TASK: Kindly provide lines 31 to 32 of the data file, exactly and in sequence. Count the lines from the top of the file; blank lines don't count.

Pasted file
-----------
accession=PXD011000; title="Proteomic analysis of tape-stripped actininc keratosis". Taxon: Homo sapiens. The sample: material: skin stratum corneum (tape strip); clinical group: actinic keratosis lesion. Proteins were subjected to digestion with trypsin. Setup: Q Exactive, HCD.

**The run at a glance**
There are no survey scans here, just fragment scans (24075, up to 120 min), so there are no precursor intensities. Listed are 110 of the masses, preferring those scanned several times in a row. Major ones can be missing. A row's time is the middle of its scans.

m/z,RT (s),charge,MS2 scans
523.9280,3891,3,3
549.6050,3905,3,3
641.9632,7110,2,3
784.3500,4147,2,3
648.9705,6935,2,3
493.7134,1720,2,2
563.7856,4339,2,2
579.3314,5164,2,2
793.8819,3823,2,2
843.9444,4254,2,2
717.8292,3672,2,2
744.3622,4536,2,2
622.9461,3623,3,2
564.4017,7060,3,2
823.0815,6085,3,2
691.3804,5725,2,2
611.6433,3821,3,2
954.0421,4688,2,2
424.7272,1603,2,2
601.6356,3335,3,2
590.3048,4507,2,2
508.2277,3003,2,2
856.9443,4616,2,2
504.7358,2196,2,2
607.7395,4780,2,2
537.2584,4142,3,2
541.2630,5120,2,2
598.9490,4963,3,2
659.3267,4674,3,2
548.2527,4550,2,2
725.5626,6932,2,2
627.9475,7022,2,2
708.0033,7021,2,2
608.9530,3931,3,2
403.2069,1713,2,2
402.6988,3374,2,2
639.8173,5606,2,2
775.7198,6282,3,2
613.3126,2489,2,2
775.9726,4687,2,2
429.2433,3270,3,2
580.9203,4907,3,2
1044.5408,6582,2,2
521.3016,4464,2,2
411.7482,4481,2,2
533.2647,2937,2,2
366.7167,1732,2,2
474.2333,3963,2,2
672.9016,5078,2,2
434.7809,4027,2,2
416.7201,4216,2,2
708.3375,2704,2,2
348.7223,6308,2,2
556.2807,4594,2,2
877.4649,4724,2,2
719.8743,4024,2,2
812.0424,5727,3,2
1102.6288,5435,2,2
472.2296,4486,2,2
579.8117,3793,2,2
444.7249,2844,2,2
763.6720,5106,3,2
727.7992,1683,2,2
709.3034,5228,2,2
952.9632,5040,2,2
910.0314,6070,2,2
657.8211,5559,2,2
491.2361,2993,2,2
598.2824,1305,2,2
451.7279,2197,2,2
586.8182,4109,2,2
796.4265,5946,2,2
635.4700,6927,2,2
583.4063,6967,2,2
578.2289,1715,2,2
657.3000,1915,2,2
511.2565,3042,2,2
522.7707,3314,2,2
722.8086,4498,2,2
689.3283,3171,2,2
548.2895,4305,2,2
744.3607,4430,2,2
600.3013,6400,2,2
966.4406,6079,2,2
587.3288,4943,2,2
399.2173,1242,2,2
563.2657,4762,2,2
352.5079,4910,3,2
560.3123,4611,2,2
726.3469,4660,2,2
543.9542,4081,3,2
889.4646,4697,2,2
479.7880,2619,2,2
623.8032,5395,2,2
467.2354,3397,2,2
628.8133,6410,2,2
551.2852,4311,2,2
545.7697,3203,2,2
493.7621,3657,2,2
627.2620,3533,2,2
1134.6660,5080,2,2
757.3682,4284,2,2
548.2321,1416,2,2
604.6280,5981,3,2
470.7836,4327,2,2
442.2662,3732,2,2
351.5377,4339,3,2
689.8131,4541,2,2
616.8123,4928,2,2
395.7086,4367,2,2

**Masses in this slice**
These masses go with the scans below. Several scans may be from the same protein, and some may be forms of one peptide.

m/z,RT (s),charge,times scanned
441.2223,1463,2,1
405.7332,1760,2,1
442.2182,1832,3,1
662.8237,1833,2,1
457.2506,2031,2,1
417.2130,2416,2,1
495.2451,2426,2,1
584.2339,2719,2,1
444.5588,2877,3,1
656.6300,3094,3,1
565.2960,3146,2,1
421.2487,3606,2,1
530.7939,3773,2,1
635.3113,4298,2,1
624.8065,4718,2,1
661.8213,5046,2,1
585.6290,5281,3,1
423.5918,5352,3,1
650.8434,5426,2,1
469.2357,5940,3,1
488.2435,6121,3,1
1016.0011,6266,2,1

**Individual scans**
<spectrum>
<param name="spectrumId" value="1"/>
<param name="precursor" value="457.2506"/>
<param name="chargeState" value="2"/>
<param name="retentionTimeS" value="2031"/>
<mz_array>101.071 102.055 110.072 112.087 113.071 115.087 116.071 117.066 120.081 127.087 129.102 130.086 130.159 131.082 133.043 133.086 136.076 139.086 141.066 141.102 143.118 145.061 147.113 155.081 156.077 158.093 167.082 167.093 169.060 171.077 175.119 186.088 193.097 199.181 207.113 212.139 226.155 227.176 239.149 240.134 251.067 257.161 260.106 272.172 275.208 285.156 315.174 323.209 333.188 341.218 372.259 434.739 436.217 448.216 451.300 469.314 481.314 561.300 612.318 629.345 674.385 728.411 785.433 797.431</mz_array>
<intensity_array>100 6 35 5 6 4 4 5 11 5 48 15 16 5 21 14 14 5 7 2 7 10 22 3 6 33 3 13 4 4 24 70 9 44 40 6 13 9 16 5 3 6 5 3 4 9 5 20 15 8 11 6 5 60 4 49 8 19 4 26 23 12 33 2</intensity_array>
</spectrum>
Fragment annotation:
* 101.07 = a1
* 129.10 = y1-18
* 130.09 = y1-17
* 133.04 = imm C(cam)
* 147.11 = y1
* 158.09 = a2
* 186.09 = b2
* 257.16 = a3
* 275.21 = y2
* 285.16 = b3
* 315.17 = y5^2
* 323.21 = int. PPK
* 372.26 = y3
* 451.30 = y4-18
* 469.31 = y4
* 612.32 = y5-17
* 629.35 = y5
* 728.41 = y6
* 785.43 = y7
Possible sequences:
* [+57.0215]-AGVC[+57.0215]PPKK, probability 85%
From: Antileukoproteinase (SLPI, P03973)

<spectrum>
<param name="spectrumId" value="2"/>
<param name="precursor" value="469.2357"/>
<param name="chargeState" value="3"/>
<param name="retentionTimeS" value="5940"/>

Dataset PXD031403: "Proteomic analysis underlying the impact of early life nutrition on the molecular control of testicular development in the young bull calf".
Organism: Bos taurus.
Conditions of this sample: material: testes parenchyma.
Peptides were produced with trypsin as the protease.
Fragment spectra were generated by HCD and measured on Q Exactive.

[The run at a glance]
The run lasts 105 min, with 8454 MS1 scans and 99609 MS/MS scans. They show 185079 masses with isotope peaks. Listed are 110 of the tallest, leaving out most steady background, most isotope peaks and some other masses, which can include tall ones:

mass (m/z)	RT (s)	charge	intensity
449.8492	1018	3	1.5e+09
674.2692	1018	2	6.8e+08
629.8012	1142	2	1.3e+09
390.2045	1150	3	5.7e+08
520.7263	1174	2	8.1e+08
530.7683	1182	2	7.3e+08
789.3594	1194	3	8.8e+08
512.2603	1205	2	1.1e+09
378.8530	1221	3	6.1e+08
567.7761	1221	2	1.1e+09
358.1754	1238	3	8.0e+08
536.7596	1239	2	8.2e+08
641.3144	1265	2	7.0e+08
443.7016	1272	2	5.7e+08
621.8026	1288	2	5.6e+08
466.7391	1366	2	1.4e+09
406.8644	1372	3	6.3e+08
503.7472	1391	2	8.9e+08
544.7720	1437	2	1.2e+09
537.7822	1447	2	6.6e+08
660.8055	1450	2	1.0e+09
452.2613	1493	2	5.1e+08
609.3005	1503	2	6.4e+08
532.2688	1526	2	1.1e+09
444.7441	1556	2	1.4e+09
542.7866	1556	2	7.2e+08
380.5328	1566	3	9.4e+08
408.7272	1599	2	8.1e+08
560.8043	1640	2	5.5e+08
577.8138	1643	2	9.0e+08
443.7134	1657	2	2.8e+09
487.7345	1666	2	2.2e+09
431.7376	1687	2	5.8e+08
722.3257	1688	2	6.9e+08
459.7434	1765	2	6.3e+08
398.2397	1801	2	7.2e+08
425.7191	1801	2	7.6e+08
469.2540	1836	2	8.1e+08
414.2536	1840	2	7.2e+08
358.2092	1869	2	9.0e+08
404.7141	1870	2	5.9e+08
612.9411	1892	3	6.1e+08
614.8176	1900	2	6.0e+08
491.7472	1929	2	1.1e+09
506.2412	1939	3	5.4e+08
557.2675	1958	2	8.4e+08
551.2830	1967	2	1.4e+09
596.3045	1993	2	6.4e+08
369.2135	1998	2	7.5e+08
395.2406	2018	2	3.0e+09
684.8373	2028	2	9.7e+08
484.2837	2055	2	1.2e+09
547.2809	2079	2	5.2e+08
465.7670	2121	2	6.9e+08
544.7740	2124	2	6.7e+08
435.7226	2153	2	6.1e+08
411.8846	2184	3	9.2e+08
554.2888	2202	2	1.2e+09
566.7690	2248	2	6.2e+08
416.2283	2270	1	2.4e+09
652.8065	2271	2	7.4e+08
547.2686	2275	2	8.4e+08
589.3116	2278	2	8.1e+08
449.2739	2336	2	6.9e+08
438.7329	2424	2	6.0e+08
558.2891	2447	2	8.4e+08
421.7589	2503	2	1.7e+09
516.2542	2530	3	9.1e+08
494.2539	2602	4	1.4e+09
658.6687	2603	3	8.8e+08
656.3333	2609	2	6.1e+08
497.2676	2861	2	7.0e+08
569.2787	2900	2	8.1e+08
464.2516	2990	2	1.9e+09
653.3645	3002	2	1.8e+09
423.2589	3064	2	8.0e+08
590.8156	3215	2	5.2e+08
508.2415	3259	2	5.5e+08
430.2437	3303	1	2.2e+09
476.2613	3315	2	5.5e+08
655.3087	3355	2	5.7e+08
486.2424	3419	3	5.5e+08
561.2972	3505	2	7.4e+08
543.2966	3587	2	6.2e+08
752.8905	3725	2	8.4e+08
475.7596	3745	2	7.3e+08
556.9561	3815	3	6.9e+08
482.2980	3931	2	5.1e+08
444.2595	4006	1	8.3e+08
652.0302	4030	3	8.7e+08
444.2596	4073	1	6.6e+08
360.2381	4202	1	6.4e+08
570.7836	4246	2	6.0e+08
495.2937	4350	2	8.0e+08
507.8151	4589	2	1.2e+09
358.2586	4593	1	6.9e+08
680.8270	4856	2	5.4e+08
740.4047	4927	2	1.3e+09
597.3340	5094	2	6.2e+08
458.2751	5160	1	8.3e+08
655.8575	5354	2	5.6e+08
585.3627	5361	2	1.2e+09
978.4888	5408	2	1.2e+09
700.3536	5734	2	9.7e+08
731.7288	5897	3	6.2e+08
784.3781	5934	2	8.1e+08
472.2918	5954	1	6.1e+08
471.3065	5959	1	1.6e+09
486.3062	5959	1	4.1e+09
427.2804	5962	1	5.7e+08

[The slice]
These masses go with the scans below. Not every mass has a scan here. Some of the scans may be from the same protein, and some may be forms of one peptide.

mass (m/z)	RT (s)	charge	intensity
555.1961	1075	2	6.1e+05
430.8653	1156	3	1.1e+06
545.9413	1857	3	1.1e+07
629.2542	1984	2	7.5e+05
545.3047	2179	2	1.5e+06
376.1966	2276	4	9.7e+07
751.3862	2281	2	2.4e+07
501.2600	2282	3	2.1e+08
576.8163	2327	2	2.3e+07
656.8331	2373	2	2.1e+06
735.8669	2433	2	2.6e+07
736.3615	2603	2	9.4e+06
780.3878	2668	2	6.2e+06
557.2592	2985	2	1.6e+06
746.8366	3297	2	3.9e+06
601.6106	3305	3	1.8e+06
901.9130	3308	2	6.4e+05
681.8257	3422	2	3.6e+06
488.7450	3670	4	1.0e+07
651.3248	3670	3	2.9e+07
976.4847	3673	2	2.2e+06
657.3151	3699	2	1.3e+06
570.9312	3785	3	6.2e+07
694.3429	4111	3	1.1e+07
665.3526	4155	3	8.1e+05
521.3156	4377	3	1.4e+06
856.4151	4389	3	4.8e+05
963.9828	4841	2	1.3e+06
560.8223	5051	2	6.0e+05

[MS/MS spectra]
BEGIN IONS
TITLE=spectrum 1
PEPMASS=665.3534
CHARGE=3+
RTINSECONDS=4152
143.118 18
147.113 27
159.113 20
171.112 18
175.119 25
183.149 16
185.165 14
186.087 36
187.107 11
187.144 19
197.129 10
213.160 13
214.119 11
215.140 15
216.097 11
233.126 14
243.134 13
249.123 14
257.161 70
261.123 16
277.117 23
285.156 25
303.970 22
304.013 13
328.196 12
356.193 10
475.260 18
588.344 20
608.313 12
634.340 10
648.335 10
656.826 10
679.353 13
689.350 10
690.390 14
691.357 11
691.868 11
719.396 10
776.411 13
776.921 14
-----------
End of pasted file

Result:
541.2630,5120,2,2
598.9490,4963,3,2